1988 was also a historic year for debut albums from legends of the game. Slick Rick dropped his long-awaited debut The Great Adventures Of Slick Rick. Two guys out of Long Island, NY by the name of EPMD released their influential debut Strictly Business. Marley Marl’s Juice Crew continued staking their claim as a hip hop powerhouse to be reckoned with Big Daddy Kane’s debut Long Live The Kane, Bizmarkie’s debut Nobody Beats The Biz and Marley’s own debut album In Control Vol. 1. We also saw the introduction of another great crew as The Jungle Brothers were the first group out of the Native Tongues collective to release an album, Straight Out The Jungle.
On the heels of their debut album one year prior that pretty much re-shaped lyricism in hip hop, Eric B. & Rakim released their follow-up…the appropriatedly titled Follow The Leader. Over in California, West Coast pioneers Ice T. and Too Short released their seminal albums Power and Life Is Too Short, respectively. Hip hop was just breaking all types of barriers as the hit single from Jazzy Jeff & The Fresh Prince,Parents Just Don’t Understand from their sophomore album He’s The DJ,I’m The Rapper would go on to win the first ever Best Rap Performance award at the Grammys the following year. Not bad for a genre that just a few years prior had been dismissed by the music industry as “not real music” and “noise that was a fad and would soon die out”. Not to be outdone by the fellas,the ladies were also reppin’ in ’88 with the releases of Salt-N-Pepa’s A Salt With A Deadly Pepa and probably my personal all-time favorite female MC, MC Lyte’s Lyte As A Rock.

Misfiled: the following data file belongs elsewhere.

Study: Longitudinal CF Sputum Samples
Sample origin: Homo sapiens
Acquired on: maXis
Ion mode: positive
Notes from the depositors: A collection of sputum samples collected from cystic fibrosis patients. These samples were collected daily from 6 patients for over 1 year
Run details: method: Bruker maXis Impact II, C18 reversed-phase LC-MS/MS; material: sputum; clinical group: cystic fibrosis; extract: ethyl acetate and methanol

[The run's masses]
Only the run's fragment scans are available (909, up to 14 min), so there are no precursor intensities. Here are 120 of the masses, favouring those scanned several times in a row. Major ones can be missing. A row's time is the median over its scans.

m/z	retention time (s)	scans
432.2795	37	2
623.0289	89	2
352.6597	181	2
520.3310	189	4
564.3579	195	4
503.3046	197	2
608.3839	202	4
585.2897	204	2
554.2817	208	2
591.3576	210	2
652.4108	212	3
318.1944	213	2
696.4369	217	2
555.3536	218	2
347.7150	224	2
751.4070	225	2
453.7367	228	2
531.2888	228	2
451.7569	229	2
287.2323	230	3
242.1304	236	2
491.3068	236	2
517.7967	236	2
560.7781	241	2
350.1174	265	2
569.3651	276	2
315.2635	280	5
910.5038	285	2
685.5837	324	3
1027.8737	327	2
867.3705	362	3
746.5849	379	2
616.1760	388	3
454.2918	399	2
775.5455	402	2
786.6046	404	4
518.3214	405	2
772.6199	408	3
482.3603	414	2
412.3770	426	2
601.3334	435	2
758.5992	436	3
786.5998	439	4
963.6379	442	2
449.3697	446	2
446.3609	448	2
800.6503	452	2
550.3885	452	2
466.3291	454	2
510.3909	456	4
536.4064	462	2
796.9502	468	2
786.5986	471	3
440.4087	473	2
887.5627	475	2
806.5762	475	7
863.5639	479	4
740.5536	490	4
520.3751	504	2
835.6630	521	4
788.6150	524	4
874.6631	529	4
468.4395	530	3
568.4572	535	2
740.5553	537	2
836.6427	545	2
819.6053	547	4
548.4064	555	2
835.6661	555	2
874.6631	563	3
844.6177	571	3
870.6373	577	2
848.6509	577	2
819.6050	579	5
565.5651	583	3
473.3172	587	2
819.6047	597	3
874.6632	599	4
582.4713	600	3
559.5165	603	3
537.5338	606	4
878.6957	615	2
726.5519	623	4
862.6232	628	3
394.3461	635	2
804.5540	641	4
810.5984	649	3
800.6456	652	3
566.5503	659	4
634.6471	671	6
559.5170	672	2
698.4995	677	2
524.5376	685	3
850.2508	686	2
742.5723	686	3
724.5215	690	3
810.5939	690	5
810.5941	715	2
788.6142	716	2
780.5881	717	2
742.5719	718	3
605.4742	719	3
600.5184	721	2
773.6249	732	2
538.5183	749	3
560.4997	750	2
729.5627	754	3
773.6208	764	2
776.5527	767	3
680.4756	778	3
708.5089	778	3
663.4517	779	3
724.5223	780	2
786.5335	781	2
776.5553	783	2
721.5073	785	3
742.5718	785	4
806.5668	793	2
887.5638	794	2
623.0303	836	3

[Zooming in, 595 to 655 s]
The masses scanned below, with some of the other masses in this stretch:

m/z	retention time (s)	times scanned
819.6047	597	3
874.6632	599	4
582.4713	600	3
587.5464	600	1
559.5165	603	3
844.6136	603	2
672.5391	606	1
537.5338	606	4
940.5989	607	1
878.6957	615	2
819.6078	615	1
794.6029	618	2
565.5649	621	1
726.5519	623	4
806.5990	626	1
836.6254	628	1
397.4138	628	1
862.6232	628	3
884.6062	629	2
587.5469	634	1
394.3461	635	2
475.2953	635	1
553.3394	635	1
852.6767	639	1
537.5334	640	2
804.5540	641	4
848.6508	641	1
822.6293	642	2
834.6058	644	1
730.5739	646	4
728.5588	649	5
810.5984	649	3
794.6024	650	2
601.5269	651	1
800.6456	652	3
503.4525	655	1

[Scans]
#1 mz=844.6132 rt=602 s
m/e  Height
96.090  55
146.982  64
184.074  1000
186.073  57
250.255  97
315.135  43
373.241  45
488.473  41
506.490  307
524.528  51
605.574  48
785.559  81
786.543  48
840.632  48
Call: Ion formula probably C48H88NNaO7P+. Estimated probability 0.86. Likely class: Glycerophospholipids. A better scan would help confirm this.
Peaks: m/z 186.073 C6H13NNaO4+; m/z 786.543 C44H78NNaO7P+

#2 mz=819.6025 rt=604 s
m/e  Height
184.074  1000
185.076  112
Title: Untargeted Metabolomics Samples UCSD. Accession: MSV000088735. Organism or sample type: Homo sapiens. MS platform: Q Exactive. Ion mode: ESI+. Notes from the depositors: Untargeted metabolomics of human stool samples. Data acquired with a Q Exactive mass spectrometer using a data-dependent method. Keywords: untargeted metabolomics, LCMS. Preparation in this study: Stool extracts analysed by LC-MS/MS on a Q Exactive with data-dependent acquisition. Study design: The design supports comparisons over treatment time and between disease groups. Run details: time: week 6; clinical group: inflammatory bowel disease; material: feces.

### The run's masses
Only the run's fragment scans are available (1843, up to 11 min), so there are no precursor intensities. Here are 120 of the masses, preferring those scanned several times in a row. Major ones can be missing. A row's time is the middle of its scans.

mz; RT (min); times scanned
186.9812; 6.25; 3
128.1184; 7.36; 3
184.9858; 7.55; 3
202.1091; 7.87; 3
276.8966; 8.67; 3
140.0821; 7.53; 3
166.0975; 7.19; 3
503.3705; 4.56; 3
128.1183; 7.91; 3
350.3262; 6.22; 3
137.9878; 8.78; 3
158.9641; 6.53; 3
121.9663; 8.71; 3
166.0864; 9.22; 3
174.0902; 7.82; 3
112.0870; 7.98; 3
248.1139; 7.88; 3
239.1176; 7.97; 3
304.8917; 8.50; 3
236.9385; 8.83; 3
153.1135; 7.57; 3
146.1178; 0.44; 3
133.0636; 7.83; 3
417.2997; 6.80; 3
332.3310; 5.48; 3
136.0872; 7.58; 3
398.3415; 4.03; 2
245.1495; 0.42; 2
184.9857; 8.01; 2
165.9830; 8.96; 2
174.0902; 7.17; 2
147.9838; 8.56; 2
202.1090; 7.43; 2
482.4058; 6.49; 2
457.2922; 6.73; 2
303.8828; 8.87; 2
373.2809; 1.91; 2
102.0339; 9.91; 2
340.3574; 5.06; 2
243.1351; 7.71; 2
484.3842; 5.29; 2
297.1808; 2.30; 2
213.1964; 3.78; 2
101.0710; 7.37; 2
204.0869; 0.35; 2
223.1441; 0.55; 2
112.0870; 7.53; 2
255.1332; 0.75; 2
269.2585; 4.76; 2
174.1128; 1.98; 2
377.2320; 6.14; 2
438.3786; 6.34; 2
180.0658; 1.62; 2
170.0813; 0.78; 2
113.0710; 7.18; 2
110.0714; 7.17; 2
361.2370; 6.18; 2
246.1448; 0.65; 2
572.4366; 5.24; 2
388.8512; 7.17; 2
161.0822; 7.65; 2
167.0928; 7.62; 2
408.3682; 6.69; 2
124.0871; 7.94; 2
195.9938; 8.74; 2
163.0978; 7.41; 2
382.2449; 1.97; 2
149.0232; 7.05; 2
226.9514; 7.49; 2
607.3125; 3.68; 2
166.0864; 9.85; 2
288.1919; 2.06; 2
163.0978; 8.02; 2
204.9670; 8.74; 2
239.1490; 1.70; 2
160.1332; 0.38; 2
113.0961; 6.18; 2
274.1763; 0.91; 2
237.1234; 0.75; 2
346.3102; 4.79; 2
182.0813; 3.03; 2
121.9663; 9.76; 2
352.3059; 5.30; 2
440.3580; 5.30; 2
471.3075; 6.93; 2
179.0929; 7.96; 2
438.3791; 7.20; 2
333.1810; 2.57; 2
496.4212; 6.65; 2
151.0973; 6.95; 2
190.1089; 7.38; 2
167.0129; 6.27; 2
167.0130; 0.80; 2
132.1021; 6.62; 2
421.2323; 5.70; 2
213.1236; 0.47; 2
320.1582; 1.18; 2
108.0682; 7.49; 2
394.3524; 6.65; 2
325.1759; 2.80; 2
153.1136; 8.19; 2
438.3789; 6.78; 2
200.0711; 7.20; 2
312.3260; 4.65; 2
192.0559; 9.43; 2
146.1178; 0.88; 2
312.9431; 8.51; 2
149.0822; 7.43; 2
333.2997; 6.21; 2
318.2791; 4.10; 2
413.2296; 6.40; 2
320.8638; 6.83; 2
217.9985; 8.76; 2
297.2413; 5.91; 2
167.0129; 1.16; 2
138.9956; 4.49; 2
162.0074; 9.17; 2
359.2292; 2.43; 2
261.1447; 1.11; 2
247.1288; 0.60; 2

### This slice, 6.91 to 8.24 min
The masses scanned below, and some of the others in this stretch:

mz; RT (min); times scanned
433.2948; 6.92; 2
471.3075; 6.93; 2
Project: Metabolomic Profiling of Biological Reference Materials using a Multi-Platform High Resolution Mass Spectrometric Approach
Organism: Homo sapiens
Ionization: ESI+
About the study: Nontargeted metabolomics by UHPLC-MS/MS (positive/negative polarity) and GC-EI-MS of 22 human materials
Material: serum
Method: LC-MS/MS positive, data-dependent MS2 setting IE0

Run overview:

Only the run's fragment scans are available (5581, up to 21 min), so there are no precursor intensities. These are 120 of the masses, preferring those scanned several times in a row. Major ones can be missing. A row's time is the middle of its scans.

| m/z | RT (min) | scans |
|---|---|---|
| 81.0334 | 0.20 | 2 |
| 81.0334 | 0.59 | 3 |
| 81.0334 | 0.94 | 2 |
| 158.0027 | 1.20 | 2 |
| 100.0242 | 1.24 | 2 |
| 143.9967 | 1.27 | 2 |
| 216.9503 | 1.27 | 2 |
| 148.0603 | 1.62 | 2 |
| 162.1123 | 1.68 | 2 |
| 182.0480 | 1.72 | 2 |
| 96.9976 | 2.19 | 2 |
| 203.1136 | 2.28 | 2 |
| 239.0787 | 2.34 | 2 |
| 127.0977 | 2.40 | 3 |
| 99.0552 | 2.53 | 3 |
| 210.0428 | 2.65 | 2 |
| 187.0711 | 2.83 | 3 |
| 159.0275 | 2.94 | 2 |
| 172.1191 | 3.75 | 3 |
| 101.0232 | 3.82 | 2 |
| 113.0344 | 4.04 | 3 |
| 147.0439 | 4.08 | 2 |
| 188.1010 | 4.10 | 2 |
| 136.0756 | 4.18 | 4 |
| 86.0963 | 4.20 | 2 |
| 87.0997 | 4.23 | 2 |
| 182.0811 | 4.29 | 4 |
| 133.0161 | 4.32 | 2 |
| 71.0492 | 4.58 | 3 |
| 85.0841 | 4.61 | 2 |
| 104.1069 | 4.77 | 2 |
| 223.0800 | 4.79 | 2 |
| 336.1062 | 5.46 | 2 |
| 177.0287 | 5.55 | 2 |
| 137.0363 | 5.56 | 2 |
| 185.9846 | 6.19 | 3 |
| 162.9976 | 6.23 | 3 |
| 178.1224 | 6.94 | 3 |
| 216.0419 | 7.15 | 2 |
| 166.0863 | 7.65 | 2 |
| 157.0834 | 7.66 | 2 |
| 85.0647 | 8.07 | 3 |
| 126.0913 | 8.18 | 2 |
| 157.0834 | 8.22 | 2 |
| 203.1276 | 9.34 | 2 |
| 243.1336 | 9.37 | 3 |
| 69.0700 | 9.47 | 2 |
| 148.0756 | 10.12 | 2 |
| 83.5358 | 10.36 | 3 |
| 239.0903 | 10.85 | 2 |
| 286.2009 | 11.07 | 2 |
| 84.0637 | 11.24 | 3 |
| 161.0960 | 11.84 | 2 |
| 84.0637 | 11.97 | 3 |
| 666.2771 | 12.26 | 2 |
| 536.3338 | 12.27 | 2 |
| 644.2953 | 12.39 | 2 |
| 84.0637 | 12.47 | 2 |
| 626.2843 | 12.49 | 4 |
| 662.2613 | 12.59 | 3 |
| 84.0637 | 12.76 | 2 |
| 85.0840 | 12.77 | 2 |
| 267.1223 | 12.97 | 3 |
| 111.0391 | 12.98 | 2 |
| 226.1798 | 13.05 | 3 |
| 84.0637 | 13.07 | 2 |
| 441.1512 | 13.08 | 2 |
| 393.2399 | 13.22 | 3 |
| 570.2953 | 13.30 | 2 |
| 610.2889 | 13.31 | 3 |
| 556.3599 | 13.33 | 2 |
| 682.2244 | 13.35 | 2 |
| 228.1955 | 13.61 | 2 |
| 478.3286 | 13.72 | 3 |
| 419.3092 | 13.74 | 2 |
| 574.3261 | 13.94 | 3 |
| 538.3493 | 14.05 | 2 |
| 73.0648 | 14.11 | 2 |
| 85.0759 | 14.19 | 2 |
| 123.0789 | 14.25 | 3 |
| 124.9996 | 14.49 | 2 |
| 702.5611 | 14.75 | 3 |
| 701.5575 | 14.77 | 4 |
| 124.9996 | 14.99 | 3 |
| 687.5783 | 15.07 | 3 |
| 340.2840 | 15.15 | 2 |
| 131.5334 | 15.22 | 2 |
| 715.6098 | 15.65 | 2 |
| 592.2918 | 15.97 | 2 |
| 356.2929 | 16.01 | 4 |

So, so many great albums. So many great moments all within the span of a 12 month period. And I still haven’t covered them all. This was the peak of the first full decade of hip hop and a great lead-in for the final year of the decade. These artists ended it with a bang, all bringing their A-game and laying the foundation for what many consider the last truly great era of hip hop, the 90’s. Here’s the thing though. Back in that era, all these different artists with different sounds and styles co-existed and received equal exposure to the masses, giving the fans a variety of music that guaranteed we wound never grow bored of our beloved hip hop. You could tune in to video shows such as Yo! MTV Raps, Rap City and The Video Music Box and see artists from opposite ends of the spectrum like N.W.A. and Jazzy Jeff & The Fresh Prince in the same show. That’s the most glaring difference between hip hop then and now…there was a level playing field. A&R’s and radio/video programmers did not control the content of this music. Artists had that artistic freedom to experiment and create some of the most beautiful and memorable music ever. This is why all those classics were released in those years. Those who were there to witness it just feel fortunate to have been a part of history and newer generations can still go back and re-discover this great music. Indeed,this was the golden era.
What were the stand out albums for you in 88? Drop a comment below